Happy Chan-iversary

by on December 21, 2008  •  In Family law

Happy Chanukah! for all those of you who will be breaking out the candles tonight. And a special season's greeting to the Brits celebrating the civil union status introduced three years ago in the UK. Kick back – have a gin and tonic-ukah! as Adam Sandler would say.

The Economist reports that British same-sex couples, especially the guys, have more enthusiastically adopted the civil union mode than have couples in the U.S.:

By halfway through this year nearly 60,000 Britons had entered a same-sex union, giving them legal rights virtually identical to those of married couples. In contrast to their American counterparts, most British gays seem relaxed about not having the right to call their partnership a marriage. “It meant we could get the law through sooner. Changing the wording is not really a priority,” says a spokesman for Stonewall, a gay-rights lobby group. And speed is not everything: Denmark was the first country to recognise gay partnerships, in 1989, but still does not let them adopt children.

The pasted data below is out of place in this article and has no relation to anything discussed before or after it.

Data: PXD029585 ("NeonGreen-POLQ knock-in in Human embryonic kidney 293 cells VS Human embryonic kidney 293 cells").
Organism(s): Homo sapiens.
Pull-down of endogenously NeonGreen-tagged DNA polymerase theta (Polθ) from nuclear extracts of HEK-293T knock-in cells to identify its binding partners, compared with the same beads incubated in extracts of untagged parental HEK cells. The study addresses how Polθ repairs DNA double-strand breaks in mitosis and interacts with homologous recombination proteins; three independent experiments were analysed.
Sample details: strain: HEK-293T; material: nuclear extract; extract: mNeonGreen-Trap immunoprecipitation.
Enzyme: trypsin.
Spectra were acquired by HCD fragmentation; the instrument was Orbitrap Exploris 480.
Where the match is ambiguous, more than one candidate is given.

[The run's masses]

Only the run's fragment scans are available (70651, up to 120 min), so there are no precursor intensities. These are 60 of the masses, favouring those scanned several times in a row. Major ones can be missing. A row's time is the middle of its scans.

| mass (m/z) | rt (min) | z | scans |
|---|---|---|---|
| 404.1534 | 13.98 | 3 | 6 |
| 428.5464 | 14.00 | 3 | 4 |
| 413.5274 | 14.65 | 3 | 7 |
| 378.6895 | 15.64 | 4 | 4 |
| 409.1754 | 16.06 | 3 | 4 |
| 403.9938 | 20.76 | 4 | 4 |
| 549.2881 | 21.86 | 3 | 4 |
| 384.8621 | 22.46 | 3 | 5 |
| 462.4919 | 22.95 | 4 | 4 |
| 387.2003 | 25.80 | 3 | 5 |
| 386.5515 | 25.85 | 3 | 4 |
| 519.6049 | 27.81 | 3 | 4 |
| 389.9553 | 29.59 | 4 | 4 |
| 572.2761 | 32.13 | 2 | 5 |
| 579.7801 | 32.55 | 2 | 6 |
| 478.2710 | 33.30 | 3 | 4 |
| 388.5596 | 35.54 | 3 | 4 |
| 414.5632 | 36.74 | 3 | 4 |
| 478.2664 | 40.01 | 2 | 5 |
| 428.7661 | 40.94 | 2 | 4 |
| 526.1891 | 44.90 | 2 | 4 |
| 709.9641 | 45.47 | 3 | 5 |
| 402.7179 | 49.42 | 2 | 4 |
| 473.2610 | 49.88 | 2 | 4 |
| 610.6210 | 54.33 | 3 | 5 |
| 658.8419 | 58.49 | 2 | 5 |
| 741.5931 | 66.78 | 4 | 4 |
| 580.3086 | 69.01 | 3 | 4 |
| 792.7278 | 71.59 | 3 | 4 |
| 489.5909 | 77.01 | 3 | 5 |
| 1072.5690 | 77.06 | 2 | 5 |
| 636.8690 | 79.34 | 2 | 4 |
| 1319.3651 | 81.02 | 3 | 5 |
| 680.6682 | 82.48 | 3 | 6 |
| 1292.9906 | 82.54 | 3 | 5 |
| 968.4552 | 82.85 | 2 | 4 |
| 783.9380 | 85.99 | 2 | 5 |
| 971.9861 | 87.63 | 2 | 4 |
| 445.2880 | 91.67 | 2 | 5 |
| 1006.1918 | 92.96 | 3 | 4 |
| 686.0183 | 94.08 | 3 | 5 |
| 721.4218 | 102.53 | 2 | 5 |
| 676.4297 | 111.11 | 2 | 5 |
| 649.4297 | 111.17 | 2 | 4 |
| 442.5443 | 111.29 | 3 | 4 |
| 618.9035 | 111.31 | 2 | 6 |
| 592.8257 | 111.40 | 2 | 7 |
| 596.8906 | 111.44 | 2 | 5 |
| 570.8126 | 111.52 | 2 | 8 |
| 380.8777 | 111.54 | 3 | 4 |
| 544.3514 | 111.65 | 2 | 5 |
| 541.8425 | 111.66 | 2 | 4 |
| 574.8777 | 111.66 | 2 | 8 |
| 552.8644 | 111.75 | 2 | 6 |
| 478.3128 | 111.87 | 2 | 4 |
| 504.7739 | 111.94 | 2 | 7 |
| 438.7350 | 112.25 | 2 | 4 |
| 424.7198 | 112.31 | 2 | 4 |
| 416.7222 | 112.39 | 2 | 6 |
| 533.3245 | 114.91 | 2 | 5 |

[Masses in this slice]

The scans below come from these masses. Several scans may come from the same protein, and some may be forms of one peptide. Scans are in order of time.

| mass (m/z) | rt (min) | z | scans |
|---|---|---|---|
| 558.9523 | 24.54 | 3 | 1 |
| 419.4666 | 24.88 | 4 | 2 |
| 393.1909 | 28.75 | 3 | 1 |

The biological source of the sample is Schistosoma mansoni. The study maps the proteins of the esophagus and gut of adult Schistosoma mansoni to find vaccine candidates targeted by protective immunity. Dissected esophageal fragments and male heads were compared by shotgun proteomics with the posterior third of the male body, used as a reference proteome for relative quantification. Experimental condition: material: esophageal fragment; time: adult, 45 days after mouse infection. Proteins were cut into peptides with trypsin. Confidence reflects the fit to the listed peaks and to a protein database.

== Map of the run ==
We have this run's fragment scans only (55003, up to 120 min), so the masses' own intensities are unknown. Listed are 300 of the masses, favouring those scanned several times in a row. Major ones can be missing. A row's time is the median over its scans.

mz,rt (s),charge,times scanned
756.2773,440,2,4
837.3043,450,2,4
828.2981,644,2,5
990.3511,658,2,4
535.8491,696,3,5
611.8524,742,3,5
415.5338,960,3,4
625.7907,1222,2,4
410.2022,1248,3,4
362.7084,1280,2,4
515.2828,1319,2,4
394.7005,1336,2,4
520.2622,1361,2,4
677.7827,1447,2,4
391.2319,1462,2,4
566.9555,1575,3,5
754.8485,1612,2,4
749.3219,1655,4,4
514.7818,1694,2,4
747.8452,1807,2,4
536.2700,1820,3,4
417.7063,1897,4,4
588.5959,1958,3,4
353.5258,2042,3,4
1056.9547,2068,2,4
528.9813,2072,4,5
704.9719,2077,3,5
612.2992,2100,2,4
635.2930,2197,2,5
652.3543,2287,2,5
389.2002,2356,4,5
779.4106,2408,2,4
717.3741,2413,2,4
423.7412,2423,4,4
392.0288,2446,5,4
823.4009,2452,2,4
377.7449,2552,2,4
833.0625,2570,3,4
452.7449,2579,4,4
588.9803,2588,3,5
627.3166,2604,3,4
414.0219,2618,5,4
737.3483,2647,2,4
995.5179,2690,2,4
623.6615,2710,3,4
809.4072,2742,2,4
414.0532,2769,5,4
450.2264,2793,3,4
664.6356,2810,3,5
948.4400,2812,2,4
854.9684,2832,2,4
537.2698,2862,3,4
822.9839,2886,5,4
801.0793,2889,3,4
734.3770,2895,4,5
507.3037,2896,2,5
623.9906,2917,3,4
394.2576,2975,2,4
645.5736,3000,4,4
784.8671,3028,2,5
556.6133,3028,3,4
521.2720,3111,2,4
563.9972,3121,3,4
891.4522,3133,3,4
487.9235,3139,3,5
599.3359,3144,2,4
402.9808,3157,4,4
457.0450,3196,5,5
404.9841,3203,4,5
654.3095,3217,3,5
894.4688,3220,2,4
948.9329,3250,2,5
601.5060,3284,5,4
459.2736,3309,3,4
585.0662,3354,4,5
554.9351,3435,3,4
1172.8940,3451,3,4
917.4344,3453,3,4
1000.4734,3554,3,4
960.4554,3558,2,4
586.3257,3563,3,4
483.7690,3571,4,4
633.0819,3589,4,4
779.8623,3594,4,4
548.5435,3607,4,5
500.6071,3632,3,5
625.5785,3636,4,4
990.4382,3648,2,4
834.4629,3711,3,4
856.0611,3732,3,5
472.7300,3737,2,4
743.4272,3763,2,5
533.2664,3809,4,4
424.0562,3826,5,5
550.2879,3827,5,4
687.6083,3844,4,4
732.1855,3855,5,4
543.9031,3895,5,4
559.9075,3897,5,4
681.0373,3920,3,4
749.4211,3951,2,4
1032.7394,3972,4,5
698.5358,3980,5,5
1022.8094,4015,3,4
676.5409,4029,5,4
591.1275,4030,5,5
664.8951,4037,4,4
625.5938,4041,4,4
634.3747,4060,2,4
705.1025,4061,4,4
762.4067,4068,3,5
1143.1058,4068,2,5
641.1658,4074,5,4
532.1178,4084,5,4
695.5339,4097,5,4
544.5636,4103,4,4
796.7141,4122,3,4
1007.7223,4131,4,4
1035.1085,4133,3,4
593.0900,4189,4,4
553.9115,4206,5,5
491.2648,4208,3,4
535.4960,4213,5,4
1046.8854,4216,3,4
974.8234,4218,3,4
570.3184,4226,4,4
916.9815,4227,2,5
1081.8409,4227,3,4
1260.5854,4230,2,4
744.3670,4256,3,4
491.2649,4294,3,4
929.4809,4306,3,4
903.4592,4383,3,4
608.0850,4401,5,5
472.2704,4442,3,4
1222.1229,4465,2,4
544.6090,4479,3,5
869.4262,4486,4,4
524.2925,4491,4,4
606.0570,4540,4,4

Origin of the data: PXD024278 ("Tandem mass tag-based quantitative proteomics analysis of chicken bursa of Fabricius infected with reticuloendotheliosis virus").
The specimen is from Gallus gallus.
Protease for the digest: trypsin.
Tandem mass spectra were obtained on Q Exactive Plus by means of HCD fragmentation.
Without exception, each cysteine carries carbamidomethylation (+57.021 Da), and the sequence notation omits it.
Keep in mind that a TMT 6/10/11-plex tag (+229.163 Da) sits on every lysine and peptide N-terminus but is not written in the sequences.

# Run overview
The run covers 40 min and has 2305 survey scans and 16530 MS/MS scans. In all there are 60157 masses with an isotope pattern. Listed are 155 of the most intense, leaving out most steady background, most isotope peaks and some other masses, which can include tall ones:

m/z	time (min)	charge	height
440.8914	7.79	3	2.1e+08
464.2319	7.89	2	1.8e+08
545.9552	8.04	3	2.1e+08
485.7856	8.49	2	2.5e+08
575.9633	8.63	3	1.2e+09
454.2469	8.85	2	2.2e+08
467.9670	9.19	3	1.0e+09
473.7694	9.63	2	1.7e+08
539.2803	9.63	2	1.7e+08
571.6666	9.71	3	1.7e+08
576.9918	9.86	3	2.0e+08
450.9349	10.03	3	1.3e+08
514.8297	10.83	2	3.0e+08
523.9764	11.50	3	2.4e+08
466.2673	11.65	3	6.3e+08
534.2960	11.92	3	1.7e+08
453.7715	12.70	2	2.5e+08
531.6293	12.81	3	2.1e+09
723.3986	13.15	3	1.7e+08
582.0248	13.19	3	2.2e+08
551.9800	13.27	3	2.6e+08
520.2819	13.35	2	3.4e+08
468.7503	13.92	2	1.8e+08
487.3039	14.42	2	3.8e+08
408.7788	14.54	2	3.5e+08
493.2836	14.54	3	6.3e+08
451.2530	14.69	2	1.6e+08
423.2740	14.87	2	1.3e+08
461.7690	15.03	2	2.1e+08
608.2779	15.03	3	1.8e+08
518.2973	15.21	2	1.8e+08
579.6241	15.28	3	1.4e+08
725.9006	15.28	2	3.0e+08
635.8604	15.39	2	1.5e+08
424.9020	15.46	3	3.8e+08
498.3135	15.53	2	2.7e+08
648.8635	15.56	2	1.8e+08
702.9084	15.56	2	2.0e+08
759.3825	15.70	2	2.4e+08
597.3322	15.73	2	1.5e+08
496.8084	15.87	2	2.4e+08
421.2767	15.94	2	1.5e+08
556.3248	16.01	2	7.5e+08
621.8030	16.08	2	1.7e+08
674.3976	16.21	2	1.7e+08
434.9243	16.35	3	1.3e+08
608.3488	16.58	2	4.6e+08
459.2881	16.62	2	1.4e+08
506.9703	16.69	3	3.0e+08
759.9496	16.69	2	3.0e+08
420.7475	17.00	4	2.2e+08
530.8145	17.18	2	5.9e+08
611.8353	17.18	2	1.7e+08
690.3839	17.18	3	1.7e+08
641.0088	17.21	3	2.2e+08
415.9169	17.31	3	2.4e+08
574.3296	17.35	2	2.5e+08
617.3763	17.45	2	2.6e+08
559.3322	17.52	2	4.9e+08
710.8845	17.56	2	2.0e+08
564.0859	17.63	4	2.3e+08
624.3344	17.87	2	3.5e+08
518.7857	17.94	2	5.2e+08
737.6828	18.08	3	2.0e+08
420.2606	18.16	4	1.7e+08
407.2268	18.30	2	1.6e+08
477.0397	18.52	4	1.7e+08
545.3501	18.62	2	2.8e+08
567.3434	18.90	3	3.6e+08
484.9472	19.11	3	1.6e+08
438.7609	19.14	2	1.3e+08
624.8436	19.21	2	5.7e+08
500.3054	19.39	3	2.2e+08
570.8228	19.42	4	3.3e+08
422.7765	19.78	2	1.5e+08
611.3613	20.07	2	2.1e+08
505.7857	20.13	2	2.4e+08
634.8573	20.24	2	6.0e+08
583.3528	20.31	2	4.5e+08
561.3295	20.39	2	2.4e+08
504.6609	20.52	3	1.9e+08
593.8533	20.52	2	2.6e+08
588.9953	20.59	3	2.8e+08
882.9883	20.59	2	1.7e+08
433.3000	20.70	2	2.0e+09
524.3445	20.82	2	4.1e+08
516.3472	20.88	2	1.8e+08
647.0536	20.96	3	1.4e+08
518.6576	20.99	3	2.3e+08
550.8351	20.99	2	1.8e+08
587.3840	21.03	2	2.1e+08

Gay couples getting hitched are older than straight ones: men are 43 on average and women 41, compared with 36 and 34 among straight couples (including those remarrying). And it seems that gay men are settling down in greater numbers than lesbians. Men have out-partnered women in every quarter since civil partnerships were introduced; in London last year nearly 75% of those contracted were between men. Some unions have already broken down; but so far male partnerships have proved less likely than female ones to end in dissolution.

One explanation offered for this bias is that lesbian identity has been shaped by an anti-marriage strand of feminism. But that seems to fall down elsewhere: in Vermont, for example, the first American state to offer comprehensive civil unions, about two-thirds of partnerships are between women. …[O]f those who have formed partnerships so far, a tenth of men and nearly a quarter of women were married before to someone of the opposite sex.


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